On Monday (2/8), RPS Facilities Director Thomas Kranz presented a very important update on the failing state of RPS facilities. If you don’t have a free hour and fifteen, jump to the community meetings recap (58:25) and the facilities “train wreck” coming to Richmond this fall (1:01:40). Honestly, this may be the most important presentation I’ve seen on the impending catastrophe we face as a City due to decades of disinvestment. Be sure to make time to view!
At this meeting, the School Board voted to approve $19.1 million in stop-gap measures to address immediate school capacity issues and $41 million dollars in the Capital Improvements Plan (CIP) for emergency maintenance needs (HVAC, roofing, electrical, and safety), along with commonly included requests for technology and ground maintenance. The $41 million is needed for 2017 alone, so we’ve got a lot of catching up to do!
WHY IS MAINTENANCE so costly?
Remember until 2015, the CIP line item for school facility maintenance was a paltry $500,000 for many years, which equates to $0.06 per square foot (SF) of area managed (7,938,048 SF total). Baltimore’s analysis of common industry practice for facility maintenance costs project an average of $4.08/SF (see page 35). Even with the additional $8.1 million allocated last year, Richmond only funded maintenance at $1.02/SF
You just bought a turn of the century home and are looking to rehab. What you thought was a 3-month kitchen and bathroom update, turned into a monstrous overhaul process. Through decades of disinvestment, the previous owners allowed the roof to fall in, the basement is filling with water, and that den paneling has a dark greenish-purple color formed over years of what can only be a mold asbestos combo. Its going to cost a lot up front to put your family in this house. Its worth making the correct, and more-costly, upgrades now to realize any long term cost savings. Applying a new coat of paint to the den ceiling or short-term roof patches won’t last for long.
WHAT HAPPENS NEXT?
The RPS facilities plan community meetings are now complete. Monday, March 7th at 6pm in City Hall (17th floor), is the proposed School Board meeting where the recap of these meetings will be presented.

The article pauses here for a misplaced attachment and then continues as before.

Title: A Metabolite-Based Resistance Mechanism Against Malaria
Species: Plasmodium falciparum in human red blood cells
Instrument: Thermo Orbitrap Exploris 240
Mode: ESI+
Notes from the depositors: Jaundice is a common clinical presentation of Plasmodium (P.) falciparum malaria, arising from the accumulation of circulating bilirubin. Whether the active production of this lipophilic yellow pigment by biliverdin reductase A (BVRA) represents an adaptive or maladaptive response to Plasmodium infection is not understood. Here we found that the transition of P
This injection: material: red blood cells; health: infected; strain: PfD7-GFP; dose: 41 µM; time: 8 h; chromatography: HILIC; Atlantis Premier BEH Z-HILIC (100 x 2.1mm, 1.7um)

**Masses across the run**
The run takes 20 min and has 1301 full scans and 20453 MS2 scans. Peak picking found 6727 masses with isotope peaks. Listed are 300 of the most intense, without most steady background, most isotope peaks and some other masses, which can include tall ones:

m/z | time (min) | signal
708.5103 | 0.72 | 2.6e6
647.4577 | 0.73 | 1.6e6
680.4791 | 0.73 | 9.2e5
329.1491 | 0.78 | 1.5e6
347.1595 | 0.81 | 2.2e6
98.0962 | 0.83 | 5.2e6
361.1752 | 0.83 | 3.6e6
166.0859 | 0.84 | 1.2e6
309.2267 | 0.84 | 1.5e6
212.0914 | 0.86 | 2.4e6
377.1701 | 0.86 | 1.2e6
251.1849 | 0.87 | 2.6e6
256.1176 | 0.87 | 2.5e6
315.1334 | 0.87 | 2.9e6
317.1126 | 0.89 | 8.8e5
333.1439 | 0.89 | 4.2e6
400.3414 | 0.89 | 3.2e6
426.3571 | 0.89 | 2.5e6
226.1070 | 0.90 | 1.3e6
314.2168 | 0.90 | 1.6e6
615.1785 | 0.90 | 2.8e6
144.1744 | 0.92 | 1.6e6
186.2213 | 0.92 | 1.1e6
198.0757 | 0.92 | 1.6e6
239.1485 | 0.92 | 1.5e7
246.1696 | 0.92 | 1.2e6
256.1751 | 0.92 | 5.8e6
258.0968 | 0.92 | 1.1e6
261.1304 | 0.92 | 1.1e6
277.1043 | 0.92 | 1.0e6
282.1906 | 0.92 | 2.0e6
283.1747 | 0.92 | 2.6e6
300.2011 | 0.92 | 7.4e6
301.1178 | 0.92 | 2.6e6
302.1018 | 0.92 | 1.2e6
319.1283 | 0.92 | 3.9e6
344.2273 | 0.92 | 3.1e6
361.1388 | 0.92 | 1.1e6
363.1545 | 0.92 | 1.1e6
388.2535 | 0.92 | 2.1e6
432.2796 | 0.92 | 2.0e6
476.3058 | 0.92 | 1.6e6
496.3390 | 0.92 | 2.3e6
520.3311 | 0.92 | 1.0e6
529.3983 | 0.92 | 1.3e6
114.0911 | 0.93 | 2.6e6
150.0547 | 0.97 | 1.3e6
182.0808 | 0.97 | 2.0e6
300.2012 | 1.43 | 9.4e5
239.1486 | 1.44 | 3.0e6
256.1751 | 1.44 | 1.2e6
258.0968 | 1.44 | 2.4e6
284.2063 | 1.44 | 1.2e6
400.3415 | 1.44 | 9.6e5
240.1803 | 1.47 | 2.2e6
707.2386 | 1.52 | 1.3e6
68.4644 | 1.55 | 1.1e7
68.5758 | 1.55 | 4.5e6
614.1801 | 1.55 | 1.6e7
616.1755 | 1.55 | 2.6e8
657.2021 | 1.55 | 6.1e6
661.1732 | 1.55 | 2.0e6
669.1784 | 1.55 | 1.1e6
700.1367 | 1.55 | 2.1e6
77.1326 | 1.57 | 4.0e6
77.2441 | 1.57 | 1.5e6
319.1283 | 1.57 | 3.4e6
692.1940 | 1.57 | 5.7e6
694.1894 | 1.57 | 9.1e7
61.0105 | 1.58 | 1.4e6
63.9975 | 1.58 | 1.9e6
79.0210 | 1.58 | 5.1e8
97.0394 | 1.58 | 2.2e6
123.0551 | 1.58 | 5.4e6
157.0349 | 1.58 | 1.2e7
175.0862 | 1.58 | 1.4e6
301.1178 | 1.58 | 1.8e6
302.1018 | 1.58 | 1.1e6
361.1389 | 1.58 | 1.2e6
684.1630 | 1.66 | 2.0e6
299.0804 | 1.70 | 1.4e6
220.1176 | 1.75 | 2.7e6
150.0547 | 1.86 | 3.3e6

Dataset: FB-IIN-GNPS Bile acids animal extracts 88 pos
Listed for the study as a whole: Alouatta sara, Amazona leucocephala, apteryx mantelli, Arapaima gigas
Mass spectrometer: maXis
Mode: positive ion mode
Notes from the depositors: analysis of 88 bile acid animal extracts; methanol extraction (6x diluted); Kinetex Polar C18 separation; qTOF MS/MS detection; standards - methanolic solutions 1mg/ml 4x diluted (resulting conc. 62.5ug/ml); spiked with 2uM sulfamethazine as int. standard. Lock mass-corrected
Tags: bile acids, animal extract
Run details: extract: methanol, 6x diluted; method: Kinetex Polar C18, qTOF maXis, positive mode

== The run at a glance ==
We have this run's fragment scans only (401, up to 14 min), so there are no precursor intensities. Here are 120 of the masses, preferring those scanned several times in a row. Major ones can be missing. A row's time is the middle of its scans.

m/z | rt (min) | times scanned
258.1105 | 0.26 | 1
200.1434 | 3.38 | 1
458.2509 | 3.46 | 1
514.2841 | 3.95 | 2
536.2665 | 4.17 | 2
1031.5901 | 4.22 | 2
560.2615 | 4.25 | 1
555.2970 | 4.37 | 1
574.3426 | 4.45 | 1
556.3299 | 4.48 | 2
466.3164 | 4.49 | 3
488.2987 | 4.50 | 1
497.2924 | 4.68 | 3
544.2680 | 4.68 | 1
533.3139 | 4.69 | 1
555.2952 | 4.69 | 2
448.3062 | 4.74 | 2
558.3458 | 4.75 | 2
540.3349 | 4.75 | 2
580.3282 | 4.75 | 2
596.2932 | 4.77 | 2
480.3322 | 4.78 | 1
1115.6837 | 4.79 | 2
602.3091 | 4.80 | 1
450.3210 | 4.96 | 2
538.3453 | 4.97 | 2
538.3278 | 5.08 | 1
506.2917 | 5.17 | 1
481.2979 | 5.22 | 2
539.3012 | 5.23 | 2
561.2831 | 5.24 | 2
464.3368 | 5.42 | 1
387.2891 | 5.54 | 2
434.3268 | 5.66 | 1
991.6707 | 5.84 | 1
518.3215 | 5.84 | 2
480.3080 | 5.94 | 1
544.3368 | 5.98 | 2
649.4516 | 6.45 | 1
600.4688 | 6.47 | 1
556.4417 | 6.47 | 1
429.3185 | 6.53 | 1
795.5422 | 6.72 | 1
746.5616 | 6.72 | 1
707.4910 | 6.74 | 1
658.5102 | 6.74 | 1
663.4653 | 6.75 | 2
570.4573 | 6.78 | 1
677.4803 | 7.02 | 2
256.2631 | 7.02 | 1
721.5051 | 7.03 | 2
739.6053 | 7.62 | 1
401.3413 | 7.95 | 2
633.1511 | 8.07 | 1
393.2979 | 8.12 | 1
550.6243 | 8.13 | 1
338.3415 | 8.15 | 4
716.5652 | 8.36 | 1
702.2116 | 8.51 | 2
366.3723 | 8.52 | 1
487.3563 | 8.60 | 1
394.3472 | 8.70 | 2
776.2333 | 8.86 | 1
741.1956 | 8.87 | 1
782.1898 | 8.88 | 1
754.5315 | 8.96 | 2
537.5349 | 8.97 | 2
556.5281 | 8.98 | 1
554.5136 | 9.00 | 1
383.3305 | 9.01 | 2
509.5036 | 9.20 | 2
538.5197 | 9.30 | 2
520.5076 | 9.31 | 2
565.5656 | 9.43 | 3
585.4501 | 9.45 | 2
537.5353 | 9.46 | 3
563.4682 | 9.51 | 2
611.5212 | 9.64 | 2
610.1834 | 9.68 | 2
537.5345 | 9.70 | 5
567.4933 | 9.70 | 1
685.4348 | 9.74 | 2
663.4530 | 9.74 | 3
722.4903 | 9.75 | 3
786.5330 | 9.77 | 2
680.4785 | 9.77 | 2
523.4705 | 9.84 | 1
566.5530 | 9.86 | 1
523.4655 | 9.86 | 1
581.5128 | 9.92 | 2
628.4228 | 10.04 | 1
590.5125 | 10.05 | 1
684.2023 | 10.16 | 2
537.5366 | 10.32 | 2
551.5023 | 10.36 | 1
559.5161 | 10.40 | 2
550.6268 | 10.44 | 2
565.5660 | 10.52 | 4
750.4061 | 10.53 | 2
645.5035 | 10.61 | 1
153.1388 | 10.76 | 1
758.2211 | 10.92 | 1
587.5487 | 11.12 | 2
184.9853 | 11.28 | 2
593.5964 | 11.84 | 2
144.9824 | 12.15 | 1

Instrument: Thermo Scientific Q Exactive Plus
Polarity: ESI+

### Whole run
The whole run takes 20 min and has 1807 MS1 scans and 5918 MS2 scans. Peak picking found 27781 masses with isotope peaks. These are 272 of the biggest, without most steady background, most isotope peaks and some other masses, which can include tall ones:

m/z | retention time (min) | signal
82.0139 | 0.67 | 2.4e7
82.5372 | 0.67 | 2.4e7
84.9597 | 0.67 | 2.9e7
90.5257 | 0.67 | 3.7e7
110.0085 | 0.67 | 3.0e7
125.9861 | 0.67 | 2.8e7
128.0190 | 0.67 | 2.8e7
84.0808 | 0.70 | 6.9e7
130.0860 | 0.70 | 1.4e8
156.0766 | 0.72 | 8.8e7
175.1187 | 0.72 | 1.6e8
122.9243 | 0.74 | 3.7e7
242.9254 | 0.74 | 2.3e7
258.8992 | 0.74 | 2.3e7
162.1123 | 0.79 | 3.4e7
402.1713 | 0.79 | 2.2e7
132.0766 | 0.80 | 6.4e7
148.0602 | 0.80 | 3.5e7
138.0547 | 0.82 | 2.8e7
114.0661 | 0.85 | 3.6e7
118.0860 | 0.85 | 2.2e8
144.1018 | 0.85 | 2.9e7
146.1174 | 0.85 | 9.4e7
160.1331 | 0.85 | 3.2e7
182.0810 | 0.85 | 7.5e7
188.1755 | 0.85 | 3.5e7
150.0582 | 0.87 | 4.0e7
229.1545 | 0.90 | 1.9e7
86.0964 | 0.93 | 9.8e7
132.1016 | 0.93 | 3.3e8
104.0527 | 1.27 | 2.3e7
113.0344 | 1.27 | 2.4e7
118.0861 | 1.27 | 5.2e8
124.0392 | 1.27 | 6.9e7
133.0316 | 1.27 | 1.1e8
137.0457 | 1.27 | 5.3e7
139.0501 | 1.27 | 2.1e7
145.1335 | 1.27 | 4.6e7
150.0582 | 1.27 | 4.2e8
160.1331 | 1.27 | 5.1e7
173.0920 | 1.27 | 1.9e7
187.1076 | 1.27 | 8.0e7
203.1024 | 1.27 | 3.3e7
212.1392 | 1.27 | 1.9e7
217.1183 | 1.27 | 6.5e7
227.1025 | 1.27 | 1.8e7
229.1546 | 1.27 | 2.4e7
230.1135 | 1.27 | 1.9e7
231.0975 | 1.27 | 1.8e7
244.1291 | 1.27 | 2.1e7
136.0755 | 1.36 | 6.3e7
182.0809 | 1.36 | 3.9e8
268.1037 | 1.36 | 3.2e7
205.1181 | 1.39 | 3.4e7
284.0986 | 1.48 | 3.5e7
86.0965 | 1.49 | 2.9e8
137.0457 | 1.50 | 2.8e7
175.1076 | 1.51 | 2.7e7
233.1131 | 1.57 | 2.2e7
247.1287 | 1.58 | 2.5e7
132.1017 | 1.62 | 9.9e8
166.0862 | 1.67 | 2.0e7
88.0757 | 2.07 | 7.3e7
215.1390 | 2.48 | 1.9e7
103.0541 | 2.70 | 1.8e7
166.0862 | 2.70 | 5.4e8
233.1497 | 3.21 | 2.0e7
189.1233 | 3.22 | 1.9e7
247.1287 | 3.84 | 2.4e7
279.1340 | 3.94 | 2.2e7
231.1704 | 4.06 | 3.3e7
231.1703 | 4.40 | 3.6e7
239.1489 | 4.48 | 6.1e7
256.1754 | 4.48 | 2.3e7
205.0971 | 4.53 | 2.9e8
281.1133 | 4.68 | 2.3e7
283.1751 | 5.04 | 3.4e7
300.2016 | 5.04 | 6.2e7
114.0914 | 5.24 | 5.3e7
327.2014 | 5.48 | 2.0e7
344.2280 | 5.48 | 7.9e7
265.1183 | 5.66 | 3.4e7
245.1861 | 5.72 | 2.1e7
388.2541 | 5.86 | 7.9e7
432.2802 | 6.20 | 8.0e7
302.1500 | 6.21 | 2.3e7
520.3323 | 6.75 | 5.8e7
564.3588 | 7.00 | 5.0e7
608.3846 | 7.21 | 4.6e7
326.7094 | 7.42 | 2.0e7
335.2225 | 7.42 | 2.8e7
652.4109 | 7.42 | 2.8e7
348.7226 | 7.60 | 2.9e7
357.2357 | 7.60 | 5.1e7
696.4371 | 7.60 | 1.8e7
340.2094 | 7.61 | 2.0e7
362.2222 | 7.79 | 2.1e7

The RPS facilities funding request now goes to City Council for approval. Check out their budget schedule. Important work session meetings for schools occur on March 21st (Noon - 2pm) and April 11th (Noon - 4pm). Also, the School Board and City Council have a Joint-Meeting scheduled for March 14th from 9am - Noon.
I’d also encourage you to attend a School Board (1st and 3rd Mondays) or City Council (2nd and 4th Mondays) meeting and let your voice be heard. These meetings start at 6pm in City Hall. For City Council, you need to contact the City Clerk (646-7955) in advance to sign up, as there are only 10 slots per meeting with a 3-minute limit per speaker. The “Support our Schools” group of teachers and parents is doing a great job coordinating input and encourages speakers to sign up here once you have your spot at City Council.
To recap, there is an impending train wreck of facility costs that will force us to scramble and react, unless we aggressively plan and pay for them now. We also know that money for new construction alone will not solve our problems. The facilities plan provides guidance on physical infrastructure, but a more comprehensive package of reforms is needed. Richmond Forward is helping to craft a “facilities package” that includes the infrastructure plan, reforms for efficient government, community schools, and coordination with anti-poverty/revitalization plans that will be presented at the March 7th School Board meeting. I’d encourage you to attend and hope to see you there.